CE3502FluidsLab2 - Pressure and Velocity Measurement Lab...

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Pressure and Velocity Measurement Lab Section 2 Jessica Tello Theresa Gant-Gaines TA: Anwar Chengala September 19, 2011 We attest that this is our own work. October 3, 2011 Purpose The purpose of this experiment is to obtain velocity measurements of flow through a pipe with three different apparatuses. In the first experiment a pipe fitted with a rake of stagnation tubes is used to calculate the local velocities along radial distances. The second experiment analyses flow rate within the tube and a point in the tube where the diameter is decreased using a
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manometer connected to a Venturi meter. The last apparatus used is a Hastings meter which gives a direct reading of the flow rate. The experimental flow rates are then analyzed and compared. Apparatus and Procedure In the first experiment stagnation tubes are used to measure the velocity profile of an air stream flowing through a pipe by initially setting the voltage of the Rheostat to 60V and allowing the fluid in the manometer tubes to reach a steady state. Stagnation and static pressures are recorded, the profile shape observed, and the pressure difference between each stagnation pressure and the static pressure calculated with the equation. The local velocities are calculated using the derivation of Bernoulli’s equation. These local velocities are used to plot the velocity distribution versus radial location of the tube, u(r) vs. r2, and the shape of the profile is discussed as a consequence of viscous wall shear stress. Additionally, the local velocities are plotted versus the radial location squared, u(r) vs. r2. The area under the curve u(r) vs. r2 is integrated using to find the volumetric flow rate. The mean velocity of flow for a cross section is calculated using . The next two experiments are performed with the same voltage and then all three experiments repeated in the same manner with 80V and 100V. The stagnation tubes which most closely match the mean velocities were 0.95 in (0.02413 m), -0.85 in (-0.02159 m), and -0.85 (-0.02159 m) for voltages of 60V, 80V, and 100V respectively.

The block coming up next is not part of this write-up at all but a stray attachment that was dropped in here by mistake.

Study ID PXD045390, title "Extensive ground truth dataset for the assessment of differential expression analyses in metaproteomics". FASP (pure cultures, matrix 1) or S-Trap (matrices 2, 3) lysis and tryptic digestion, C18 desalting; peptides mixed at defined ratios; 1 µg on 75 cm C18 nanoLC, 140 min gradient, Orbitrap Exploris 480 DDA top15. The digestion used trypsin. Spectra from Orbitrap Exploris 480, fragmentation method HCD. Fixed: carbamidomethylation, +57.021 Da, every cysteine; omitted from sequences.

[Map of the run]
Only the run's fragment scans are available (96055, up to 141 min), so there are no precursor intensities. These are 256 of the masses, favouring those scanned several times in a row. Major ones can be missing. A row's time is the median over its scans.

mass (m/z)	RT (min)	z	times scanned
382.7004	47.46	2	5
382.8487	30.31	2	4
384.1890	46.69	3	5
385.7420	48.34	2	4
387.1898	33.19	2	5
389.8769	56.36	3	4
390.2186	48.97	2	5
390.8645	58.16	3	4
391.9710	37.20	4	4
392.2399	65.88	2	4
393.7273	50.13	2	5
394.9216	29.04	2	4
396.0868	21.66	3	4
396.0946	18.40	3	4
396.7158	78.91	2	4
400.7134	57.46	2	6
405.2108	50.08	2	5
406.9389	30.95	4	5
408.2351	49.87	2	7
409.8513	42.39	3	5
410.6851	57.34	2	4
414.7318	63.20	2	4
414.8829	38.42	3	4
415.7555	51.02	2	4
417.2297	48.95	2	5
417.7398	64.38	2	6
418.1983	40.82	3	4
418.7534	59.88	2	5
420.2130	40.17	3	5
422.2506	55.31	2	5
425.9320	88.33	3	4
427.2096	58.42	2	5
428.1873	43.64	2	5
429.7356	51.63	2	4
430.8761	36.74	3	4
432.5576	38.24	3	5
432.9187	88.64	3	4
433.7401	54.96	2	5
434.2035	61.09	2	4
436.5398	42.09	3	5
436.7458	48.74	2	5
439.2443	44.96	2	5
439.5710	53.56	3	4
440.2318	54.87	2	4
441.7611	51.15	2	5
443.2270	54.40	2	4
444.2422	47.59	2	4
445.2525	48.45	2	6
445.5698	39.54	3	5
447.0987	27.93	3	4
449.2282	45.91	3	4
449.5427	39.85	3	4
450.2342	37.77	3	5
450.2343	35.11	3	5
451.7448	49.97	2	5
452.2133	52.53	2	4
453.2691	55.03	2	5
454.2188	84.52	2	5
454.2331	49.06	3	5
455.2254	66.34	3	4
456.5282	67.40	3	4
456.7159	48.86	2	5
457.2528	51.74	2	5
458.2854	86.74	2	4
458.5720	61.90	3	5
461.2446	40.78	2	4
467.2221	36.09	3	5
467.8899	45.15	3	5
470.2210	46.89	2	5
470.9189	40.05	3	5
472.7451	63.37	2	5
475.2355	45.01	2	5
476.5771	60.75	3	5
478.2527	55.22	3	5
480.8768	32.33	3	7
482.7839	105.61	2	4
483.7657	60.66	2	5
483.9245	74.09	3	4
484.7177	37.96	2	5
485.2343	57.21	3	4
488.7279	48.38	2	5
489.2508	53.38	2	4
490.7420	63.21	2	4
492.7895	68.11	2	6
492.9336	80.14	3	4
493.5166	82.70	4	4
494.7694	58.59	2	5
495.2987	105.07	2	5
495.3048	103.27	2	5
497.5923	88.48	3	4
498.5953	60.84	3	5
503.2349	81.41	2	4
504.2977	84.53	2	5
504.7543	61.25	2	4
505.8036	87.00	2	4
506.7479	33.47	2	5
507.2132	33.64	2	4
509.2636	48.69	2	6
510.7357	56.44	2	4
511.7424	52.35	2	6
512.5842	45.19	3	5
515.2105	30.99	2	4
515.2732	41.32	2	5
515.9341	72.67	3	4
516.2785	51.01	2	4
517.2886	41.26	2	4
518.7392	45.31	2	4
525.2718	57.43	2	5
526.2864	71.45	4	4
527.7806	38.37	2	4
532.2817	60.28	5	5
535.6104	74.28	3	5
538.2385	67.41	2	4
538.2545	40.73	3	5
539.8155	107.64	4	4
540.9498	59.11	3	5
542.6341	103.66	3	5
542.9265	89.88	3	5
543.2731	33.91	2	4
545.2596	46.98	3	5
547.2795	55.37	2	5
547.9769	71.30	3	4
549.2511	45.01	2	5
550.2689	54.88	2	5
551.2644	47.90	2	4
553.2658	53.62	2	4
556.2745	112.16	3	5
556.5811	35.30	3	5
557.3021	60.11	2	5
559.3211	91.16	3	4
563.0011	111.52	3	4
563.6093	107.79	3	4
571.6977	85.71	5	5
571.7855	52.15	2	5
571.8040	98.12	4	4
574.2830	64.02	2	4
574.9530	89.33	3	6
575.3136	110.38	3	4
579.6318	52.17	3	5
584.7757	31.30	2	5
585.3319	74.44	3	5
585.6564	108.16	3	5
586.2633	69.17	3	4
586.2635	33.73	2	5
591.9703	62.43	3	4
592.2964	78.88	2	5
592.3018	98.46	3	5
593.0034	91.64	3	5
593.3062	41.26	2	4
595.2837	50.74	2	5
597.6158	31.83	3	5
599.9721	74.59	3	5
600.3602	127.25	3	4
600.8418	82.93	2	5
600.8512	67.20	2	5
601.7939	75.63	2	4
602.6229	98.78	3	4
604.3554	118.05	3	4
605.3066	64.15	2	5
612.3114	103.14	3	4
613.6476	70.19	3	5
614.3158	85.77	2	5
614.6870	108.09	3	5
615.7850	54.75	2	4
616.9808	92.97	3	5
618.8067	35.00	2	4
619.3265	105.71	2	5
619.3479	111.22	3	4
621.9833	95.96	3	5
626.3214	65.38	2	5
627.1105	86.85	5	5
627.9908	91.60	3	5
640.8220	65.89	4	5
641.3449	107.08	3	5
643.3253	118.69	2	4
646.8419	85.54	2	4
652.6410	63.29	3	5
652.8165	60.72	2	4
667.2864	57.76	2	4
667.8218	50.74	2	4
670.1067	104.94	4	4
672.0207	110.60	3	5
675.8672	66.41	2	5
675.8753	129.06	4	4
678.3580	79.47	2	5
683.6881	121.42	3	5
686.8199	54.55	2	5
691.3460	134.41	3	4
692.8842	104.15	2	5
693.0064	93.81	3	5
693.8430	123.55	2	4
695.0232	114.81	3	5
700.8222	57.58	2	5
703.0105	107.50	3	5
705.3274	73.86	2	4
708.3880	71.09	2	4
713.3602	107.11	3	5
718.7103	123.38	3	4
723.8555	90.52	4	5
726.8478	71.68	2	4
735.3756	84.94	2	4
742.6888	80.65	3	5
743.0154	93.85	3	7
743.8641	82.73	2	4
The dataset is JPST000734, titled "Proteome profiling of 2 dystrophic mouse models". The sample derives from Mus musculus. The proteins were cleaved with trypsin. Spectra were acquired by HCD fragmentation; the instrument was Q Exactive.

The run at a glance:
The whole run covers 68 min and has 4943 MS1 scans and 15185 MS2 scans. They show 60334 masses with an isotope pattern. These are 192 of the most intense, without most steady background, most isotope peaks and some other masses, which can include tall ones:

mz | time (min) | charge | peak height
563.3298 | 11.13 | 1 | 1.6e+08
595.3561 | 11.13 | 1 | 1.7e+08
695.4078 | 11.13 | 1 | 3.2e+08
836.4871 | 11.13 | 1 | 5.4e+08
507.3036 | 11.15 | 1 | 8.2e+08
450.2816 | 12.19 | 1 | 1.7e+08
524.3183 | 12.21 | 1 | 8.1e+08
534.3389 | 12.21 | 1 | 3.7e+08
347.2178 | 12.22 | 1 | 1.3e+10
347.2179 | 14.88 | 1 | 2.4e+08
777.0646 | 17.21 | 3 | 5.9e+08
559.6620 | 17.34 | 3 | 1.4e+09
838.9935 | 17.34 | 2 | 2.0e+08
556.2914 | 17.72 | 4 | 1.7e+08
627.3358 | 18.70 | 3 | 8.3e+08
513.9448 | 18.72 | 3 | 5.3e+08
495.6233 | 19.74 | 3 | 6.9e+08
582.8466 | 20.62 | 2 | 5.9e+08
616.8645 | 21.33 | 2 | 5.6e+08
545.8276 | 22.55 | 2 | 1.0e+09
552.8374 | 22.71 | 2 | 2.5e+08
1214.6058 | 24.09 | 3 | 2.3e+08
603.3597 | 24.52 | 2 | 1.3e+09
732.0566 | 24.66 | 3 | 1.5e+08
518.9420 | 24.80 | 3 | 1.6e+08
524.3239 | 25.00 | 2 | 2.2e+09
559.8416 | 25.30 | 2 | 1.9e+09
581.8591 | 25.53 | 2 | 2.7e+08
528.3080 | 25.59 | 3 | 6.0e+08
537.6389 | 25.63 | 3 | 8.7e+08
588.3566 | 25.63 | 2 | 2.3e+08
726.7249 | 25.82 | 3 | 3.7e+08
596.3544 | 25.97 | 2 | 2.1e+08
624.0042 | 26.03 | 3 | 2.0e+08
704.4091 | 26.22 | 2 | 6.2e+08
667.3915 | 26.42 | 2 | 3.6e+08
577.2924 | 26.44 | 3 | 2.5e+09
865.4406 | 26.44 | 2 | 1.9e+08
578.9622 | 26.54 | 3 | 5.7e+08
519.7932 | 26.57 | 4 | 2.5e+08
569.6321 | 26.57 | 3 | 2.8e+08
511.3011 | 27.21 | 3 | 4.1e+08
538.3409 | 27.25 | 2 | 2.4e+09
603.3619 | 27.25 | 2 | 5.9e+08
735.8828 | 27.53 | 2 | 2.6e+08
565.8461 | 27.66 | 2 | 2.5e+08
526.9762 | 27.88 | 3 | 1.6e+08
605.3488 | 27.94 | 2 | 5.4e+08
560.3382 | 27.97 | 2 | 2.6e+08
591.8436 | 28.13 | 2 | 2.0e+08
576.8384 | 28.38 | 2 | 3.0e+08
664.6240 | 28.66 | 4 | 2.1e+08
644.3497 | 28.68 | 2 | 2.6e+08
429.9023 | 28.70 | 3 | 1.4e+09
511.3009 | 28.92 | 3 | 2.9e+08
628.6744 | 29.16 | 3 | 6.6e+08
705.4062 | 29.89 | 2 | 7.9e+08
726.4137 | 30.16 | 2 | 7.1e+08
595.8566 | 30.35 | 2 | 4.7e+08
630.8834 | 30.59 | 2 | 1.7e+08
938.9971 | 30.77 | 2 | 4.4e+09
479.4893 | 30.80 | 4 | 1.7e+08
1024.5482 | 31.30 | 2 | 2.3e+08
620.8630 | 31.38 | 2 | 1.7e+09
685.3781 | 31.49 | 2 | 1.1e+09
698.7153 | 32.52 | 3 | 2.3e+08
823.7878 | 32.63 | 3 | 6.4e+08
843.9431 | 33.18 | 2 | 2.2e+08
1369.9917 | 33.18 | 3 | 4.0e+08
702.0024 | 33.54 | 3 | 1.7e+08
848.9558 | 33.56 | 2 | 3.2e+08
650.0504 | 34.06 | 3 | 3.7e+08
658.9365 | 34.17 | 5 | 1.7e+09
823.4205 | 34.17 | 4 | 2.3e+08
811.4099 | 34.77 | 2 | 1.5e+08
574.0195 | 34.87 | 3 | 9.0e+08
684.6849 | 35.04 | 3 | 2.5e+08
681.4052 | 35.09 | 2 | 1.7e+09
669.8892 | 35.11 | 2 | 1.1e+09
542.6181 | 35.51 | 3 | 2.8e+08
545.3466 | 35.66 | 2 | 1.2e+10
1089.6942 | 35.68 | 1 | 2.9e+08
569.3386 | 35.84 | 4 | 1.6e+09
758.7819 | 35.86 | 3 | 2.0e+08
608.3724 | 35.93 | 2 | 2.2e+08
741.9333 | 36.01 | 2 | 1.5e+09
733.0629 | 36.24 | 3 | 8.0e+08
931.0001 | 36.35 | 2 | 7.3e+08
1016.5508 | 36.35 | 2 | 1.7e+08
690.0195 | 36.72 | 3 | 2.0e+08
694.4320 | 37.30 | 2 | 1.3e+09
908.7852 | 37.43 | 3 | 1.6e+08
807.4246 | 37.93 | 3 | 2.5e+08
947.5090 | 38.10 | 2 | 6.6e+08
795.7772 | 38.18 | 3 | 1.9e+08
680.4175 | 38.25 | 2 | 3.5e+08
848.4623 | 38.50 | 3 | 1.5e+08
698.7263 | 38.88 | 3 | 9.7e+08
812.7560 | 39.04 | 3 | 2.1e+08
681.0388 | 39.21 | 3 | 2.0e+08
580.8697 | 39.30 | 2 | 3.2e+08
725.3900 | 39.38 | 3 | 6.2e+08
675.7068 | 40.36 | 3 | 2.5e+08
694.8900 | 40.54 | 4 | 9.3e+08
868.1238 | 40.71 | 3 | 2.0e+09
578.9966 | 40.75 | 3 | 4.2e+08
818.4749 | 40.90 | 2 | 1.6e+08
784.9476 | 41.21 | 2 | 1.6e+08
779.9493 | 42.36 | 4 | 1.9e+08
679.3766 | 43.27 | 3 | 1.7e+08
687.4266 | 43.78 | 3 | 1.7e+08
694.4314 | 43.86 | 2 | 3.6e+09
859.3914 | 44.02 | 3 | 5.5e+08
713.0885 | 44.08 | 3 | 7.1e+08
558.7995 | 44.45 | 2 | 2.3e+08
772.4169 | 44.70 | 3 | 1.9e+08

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This note was uploaded on 11/10/2011 for the course CE 3502 taught by Professor Hill during the Spring '08 term at Minnesota.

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CE3502FluidsLab2 - Pressure and Velocity Measurement Lab...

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